Deep learning involves the use of several neural networks. Deep learning algorithms have many layers of neurons and nodes – dozens or even hundreds of them. The many layers are referred to as the depth, which is how deep learning gets its name. The image below is a simplified model of an artificial neural network. The green dots represent layers of nodes.
To put this all together in simple terms, deep learning, which uses neural networks, is a subset of machine learning, which is a subset of artificial intelligence.
Generative machine learning
Another type of machine learning is generative – where the aim is to generate a piece of data, like an image, from scratch. The primary method for creating an image is generative adversarial networks.
The process works by having two separate neural networks. One is trained to generate images while the other is trained to discriminate or tell the difference between generated images and training images. During training, the generative AI tries to fool the discriminator AI. The discriminator AI tries to tell the difference between a generated image and a training image. Both AIs train off each other until a realistic image is achieved. This type of training takes a lot of computer time given that millions of images are generated and tested. The end user has a different experience as they are only interested in generating one image, and this results in a much faster experience.
Generative learning is also used to create human-like text. Generative text models are trained using vast amounts of example text. Text generation software usually works by taking a piece of text and asking the question, “What is the next word that would be most appropriate?” This is used for predictive text with search engines and modern chatbots. Another example of generative learning is the generative pre-trained transformer (GPT) used by ChatGPT.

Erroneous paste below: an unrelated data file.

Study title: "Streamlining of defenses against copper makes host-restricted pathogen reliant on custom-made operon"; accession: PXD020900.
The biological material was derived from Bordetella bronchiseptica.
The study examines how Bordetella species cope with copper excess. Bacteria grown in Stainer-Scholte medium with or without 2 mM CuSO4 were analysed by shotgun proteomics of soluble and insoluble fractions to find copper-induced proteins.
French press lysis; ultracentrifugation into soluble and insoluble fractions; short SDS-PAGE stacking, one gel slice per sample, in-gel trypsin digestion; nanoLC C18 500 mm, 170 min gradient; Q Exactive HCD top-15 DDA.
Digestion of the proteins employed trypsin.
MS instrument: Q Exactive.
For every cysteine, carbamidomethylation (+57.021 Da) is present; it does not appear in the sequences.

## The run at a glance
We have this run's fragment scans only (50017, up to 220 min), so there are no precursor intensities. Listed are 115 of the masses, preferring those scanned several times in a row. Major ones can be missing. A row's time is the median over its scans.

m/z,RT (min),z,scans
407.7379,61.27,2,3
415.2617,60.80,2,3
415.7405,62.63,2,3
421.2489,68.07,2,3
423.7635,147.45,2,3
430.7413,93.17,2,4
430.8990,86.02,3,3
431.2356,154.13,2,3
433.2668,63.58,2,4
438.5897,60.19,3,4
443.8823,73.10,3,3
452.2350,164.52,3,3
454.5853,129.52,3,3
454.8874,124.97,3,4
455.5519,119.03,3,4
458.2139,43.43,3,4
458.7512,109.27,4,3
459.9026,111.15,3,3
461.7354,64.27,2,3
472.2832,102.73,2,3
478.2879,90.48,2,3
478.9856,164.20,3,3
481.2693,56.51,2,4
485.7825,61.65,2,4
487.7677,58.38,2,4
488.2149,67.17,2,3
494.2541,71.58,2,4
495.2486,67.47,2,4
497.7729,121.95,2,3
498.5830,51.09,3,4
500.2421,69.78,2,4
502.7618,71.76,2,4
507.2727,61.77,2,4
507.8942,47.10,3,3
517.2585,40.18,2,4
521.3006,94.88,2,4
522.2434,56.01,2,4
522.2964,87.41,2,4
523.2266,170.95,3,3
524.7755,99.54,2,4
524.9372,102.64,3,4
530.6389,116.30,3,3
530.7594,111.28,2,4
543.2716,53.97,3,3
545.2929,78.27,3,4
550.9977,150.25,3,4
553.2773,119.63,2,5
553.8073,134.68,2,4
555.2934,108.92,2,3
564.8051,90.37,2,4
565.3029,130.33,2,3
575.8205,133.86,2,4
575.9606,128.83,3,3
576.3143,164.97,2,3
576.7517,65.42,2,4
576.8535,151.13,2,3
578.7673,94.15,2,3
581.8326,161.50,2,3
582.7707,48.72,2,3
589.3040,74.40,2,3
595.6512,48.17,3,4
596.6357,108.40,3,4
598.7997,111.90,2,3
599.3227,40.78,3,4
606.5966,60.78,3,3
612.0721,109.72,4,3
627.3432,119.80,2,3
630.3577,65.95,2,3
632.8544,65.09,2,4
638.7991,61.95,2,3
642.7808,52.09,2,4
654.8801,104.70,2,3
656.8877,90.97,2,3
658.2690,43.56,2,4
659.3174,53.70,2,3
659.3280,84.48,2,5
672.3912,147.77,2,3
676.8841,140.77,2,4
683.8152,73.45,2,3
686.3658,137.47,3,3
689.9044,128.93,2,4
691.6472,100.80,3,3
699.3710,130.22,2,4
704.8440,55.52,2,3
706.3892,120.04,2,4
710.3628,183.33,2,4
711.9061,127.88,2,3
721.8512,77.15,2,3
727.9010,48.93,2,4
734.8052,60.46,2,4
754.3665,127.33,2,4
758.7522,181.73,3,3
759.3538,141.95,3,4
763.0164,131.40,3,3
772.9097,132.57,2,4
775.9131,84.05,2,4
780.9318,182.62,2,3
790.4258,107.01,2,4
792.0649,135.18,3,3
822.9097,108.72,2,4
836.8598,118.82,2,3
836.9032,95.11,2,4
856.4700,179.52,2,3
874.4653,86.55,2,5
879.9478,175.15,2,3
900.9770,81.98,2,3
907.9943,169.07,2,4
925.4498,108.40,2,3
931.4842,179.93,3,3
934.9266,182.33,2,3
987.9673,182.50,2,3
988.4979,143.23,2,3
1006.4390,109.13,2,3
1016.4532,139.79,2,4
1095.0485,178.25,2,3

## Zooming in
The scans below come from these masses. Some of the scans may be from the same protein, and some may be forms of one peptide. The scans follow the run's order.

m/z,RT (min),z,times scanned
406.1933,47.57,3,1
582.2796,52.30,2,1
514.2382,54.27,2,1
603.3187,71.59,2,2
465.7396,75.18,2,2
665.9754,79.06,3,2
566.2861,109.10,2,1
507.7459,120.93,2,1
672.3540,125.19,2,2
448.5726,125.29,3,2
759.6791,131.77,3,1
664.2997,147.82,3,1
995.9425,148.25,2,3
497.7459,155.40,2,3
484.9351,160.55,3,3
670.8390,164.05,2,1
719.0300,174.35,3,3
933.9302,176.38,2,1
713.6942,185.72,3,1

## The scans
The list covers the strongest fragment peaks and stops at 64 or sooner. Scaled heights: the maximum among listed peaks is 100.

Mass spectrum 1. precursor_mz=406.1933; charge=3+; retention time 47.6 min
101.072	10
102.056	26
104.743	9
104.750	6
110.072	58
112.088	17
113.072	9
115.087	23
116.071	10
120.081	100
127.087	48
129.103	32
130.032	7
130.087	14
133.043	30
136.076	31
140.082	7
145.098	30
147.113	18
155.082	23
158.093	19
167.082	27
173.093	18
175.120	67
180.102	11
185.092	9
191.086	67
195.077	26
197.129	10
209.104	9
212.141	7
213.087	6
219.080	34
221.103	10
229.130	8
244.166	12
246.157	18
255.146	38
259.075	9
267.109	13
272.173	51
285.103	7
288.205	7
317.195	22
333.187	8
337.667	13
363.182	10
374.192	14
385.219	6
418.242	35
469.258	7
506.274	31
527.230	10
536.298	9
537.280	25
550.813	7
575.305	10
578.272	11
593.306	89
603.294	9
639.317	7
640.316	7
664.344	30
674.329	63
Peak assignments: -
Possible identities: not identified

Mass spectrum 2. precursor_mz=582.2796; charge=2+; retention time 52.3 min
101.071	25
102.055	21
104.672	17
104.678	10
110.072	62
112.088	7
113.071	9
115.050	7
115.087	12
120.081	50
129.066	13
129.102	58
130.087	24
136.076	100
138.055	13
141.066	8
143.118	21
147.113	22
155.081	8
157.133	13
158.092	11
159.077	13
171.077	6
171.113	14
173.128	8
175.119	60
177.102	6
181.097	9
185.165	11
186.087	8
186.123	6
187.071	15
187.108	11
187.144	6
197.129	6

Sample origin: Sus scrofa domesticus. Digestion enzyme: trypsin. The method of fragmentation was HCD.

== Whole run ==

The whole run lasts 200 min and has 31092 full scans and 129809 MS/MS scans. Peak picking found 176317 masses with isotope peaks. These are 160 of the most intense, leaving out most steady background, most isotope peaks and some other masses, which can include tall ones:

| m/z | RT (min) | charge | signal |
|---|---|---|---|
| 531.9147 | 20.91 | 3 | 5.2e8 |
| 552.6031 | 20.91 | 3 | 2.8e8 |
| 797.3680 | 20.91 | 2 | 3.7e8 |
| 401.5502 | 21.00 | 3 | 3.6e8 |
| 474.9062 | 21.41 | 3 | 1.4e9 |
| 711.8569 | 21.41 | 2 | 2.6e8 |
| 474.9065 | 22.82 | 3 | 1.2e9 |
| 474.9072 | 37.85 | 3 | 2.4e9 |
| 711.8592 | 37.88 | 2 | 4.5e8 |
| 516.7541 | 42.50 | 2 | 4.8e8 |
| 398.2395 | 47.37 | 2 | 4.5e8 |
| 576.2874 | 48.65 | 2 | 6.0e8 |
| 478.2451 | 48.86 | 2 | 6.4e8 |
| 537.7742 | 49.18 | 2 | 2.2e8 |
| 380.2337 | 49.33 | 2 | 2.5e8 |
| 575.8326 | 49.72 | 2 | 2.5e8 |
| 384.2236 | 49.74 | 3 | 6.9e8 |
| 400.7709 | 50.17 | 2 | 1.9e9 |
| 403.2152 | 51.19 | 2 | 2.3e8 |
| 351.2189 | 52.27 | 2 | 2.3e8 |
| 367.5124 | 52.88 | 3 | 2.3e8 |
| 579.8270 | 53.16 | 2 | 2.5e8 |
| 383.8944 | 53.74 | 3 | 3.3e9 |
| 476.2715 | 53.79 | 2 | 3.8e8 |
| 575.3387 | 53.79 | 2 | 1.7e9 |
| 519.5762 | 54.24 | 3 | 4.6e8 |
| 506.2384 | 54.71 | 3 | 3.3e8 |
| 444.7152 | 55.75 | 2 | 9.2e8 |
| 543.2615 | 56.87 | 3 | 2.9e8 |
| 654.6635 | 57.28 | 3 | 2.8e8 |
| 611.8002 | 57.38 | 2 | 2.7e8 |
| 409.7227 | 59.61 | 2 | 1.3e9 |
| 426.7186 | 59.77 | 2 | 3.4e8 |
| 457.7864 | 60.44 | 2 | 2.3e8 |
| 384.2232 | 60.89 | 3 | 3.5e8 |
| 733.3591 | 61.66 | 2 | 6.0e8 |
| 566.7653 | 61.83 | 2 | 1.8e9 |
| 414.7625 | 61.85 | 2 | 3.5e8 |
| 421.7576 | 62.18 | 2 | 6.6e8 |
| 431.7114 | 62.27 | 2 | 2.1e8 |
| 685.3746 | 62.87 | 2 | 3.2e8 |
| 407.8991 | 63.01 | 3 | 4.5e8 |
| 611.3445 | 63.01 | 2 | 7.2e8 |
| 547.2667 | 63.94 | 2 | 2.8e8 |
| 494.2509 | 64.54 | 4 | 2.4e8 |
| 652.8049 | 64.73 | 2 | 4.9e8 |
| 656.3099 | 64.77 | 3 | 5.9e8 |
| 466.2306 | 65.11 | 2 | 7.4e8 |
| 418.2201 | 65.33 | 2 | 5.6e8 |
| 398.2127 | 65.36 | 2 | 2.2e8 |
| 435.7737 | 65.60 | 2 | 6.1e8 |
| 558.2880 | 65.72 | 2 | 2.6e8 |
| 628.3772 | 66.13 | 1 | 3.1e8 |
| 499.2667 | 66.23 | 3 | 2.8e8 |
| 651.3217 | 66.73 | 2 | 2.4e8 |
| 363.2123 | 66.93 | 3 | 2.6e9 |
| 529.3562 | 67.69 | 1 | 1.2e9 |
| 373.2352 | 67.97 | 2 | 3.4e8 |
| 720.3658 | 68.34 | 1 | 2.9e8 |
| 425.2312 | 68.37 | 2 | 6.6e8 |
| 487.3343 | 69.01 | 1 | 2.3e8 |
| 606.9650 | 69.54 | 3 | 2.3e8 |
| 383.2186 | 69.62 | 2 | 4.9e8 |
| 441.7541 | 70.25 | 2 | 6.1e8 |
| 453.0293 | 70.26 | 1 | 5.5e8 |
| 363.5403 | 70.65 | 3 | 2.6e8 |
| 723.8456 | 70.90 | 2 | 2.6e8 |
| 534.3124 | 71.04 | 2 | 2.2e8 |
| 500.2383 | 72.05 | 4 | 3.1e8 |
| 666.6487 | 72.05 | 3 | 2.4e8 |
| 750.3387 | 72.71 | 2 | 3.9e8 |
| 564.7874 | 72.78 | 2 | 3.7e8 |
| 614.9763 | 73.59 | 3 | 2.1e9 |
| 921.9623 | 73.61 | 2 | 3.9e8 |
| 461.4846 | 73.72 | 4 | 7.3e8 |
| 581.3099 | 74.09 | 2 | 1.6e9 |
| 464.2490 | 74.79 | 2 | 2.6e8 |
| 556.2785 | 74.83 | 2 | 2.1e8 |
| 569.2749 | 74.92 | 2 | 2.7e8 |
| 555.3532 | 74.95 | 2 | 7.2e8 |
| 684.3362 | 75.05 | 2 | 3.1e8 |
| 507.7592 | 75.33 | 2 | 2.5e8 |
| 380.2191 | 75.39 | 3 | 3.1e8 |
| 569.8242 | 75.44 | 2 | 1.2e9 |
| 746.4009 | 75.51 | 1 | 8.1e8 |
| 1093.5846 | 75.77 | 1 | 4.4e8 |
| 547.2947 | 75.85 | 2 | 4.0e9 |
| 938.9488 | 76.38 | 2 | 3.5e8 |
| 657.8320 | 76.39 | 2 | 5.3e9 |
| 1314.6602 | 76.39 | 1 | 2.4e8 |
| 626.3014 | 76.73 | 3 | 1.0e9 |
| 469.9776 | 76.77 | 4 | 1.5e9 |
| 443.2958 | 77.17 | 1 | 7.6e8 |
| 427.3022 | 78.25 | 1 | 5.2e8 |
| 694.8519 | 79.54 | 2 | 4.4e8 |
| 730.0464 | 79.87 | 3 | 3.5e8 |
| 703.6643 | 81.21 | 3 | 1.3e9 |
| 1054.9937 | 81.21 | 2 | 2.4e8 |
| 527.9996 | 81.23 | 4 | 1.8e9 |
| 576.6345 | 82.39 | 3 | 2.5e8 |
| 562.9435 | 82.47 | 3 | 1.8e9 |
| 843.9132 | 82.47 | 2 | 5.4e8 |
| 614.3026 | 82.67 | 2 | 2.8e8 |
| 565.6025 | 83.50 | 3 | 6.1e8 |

AI in our lives
Artificial intelligence has been decades in the making. It is positively transforming many aspects of our lives from healthcare to using maps to navigate foreign streets and translating languages to recommending movies we might like to watch. AI is also disruptive – educators are grappling with how to use platforms that generate realistic text. There are ethical concerns about bias within the training data and the fear that some jobs might disappear.
One thing we do know. AI is here to stay. In the words of Colin Angle, CEO of iRobot, “It’s going to be interesting to see how society deals with artificial intelligence, but it will definitely be cool.”
Learn about some of the implications of AI for te reo Māori in ChatGPT and Māori data sovereignty.
This article contains a series of videos taken from a Bots vs Beings panel discussion. Experts discuss some of the implications of artificial intelligence (AI).